If I trade a property for another, will I owe the exit tax?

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Q. If a non-resident of New Jersey sells a New Jersey property and does a 1031 exchange for a Florida property, how does New Jersey receive its tax? Will it withhold a 2% nonresident fee or exit tax? How can you get the money back?
— Owner

A. Let’s start with explaining a 1031 exchange.

This is a tax break that allows the owner of a property to essentially trade one property for another and defer capital gains taxes. It must be a like-kind property and cannot be a primary residence, but must be an investment property.

Let’s also go over what’s often called the exit tax.

New Jersey requires that nonresident sellers — or those becoming non-resident sellers — of real property make an estimated tax payment on the sale of their real property, said T. Matthew Wolfe, an attorney in the wills, trusts & estates and taxation practice groups at Einhorn, Barbarito, Frost & Botwinick in Denville.

“The general purpose is to keep money from leaving the state in situations where the taxpayer may not have any further connection to the state,” he said. “The tax is the greater of 8.97% of the profit on the sale or 2% of the total proceeds, whichever is higher.”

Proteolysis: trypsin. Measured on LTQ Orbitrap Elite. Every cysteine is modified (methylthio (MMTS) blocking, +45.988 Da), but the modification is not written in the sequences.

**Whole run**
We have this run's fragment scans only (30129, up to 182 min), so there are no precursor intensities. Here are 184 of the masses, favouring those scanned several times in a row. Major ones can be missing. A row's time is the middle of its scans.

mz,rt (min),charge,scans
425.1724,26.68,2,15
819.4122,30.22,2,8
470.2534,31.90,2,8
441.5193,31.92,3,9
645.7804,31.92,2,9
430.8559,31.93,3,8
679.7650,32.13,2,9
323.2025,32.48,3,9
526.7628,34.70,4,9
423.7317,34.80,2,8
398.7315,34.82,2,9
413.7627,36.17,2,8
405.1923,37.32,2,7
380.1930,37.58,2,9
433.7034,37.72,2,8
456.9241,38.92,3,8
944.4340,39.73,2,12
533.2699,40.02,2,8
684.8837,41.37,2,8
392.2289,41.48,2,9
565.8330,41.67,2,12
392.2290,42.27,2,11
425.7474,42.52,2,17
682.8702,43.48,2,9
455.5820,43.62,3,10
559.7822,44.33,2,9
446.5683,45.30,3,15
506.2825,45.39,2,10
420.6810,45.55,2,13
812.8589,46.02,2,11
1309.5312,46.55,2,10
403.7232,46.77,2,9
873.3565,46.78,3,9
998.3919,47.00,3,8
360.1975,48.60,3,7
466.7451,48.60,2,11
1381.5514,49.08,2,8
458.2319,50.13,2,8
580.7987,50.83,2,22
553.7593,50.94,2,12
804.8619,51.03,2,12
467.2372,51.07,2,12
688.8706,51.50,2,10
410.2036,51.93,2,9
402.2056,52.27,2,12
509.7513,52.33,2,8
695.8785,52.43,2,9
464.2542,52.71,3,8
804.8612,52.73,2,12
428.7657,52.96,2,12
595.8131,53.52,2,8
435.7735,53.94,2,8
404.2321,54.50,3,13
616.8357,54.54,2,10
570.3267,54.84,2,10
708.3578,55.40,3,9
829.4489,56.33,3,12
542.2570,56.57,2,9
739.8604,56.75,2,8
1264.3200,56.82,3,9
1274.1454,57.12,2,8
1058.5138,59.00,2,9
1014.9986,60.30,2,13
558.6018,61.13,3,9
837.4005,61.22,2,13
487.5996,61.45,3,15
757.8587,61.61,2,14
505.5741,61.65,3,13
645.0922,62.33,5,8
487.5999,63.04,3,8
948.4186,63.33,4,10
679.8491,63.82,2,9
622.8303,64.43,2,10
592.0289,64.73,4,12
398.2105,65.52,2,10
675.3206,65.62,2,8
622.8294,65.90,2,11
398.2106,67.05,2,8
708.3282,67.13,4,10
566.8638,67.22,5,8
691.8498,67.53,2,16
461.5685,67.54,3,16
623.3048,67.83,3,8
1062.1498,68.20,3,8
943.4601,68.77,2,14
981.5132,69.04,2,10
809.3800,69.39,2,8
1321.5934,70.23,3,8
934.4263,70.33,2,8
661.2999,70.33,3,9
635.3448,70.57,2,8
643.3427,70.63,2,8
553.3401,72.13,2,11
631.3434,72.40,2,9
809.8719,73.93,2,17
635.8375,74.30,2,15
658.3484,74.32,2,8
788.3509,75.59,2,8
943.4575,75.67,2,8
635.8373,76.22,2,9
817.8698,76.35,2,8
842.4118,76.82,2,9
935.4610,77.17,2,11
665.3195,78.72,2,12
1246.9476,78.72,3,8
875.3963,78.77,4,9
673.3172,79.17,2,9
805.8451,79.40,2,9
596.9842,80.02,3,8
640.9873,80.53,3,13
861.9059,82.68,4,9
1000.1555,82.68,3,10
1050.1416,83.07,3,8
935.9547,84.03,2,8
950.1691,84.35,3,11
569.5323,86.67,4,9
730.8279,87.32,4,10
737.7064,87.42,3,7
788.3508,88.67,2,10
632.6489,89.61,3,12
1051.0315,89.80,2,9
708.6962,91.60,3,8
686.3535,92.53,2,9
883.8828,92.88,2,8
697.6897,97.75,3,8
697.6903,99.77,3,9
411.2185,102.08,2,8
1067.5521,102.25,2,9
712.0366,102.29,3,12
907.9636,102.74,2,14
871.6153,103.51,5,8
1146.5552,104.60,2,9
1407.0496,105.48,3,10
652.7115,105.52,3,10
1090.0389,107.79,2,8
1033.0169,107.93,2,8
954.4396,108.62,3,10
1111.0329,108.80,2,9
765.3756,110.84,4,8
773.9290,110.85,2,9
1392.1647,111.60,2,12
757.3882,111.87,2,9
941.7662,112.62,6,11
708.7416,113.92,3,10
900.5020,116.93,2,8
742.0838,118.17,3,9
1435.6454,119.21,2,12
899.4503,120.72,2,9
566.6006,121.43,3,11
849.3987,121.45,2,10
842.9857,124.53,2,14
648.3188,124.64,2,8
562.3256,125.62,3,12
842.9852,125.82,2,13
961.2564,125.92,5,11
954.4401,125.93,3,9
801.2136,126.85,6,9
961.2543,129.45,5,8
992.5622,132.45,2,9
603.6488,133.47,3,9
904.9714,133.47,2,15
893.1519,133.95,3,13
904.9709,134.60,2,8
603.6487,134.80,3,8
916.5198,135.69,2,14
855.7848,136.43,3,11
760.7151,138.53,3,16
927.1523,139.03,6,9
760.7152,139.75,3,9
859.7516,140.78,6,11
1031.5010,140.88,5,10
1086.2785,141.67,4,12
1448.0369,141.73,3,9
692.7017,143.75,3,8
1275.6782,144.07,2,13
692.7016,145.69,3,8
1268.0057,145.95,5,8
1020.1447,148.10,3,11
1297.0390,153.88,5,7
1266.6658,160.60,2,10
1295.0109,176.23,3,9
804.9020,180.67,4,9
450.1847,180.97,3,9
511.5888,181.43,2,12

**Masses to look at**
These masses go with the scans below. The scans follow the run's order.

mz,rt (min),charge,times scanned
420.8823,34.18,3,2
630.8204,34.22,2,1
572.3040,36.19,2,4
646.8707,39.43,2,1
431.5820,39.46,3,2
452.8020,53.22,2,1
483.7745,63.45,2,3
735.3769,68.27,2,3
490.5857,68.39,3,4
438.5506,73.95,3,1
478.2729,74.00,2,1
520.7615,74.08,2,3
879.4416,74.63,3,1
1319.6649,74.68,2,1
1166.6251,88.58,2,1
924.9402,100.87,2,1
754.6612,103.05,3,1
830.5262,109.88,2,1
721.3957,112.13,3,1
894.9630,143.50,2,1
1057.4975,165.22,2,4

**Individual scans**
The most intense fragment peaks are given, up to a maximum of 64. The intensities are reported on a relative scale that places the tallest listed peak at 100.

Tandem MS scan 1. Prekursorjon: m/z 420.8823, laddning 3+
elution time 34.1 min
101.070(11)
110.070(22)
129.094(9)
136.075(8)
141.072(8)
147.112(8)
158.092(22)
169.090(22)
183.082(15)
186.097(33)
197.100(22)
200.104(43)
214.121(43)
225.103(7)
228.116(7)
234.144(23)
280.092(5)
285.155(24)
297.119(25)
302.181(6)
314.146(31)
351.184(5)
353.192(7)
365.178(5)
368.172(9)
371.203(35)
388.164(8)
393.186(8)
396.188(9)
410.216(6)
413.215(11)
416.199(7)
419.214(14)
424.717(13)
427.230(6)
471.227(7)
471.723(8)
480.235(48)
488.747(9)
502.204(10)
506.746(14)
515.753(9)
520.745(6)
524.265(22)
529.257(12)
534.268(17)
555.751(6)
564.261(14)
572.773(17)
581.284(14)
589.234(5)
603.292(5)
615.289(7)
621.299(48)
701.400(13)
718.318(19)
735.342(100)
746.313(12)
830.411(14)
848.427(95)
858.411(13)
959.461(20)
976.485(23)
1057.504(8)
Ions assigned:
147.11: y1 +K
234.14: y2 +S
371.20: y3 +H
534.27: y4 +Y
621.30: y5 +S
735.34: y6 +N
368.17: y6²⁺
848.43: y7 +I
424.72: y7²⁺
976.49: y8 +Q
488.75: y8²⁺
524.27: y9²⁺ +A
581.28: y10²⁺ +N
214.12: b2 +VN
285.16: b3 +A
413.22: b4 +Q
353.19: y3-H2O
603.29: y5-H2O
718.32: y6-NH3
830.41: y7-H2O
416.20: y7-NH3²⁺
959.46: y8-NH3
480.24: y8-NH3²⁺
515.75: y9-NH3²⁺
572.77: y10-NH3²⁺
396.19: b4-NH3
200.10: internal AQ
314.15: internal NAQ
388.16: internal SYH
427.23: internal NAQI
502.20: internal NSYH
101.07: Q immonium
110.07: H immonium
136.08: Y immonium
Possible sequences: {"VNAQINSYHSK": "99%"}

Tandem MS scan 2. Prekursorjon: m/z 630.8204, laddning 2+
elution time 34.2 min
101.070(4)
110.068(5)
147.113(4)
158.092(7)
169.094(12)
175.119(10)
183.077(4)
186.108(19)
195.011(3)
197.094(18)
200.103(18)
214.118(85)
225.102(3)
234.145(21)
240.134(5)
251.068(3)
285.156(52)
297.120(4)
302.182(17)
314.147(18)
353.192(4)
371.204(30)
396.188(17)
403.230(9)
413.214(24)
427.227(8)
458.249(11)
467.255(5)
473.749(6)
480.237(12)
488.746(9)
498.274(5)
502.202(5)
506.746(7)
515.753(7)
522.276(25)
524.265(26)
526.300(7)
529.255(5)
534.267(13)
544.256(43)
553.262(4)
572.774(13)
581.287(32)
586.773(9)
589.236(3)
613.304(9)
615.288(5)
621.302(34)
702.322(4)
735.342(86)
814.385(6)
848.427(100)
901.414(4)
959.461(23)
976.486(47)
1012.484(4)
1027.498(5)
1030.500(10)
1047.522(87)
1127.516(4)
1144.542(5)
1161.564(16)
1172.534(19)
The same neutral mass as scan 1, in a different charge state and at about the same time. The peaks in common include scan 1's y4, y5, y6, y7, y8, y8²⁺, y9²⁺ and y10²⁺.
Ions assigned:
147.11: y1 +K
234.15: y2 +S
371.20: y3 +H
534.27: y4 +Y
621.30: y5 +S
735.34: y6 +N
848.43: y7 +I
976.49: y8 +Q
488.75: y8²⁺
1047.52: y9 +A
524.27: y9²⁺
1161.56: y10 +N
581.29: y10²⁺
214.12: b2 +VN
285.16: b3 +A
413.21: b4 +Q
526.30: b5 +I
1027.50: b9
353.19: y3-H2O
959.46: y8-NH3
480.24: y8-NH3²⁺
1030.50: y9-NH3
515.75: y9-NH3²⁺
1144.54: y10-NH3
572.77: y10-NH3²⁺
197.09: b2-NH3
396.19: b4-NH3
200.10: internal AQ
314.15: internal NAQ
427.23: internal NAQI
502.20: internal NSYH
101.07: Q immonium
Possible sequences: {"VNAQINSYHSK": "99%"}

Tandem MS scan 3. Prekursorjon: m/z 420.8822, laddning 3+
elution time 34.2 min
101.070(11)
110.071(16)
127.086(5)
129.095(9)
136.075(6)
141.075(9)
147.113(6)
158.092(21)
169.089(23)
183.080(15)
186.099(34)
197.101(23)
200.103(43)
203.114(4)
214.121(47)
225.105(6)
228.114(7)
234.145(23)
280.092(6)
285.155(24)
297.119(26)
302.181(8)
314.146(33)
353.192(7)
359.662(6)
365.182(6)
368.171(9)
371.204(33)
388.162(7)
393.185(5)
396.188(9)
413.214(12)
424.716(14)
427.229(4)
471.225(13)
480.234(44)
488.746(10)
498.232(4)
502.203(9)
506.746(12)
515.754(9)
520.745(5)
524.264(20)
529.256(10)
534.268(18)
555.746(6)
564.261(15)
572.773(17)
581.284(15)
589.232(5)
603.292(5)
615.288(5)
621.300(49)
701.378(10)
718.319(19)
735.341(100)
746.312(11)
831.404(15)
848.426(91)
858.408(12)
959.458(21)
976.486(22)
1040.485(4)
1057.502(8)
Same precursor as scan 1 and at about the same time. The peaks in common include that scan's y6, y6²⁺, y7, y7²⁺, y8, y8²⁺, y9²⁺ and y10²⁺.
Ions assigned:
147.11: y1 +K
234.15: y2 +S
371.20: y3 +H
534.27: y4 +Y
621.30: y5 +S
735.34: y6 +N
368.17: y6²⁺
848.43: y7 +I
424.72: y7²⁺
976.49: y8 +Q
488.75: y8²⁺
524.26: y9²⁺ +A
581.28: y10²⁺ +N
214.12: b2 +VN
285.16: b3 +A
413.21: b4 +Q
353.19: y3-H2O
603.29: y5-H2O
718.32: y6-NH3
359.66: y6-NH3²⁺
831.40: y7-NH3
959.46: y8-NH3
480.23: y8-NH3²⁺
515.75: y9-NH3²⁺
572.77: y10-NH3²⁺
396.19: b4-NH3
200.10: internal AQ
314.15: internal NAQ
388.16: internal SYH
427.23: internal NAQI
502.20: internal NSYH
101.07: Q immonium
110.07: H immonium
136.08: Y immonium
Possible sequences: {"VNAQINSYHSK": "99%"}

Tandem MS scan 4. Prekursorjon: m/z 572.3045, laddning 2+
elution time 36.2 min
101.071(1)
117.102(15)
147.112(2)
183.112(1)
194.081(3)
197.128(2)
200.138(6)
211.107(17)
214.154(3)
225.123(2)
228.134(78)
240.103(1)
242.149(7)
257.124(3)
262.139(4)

In the case of a 1031 exchange, to avoid having this tax withheld, Wolfe said the seller must fill out a GIT-REP 3 Form and claim Seller’s Assurance #7, stating the gain is exempt under IRC 1031.

When the exchange is complete, the Seller then completes a GIT-REP 1 Form, which shows the value of the like-kind property, he said.

“The qualified intermediary at the title company might still withhold the 2% until the entire transaction is complete, but assuming IRC 1031 was followed properly, you should get that money back when your taxes are filed,” he said.

Wolfe noted this, with his own addition about our state: Benjamin Franklin once said, “Nothing is certain except death and New Jersey taxes.”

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This story was originally published on Jan. 23, 2023.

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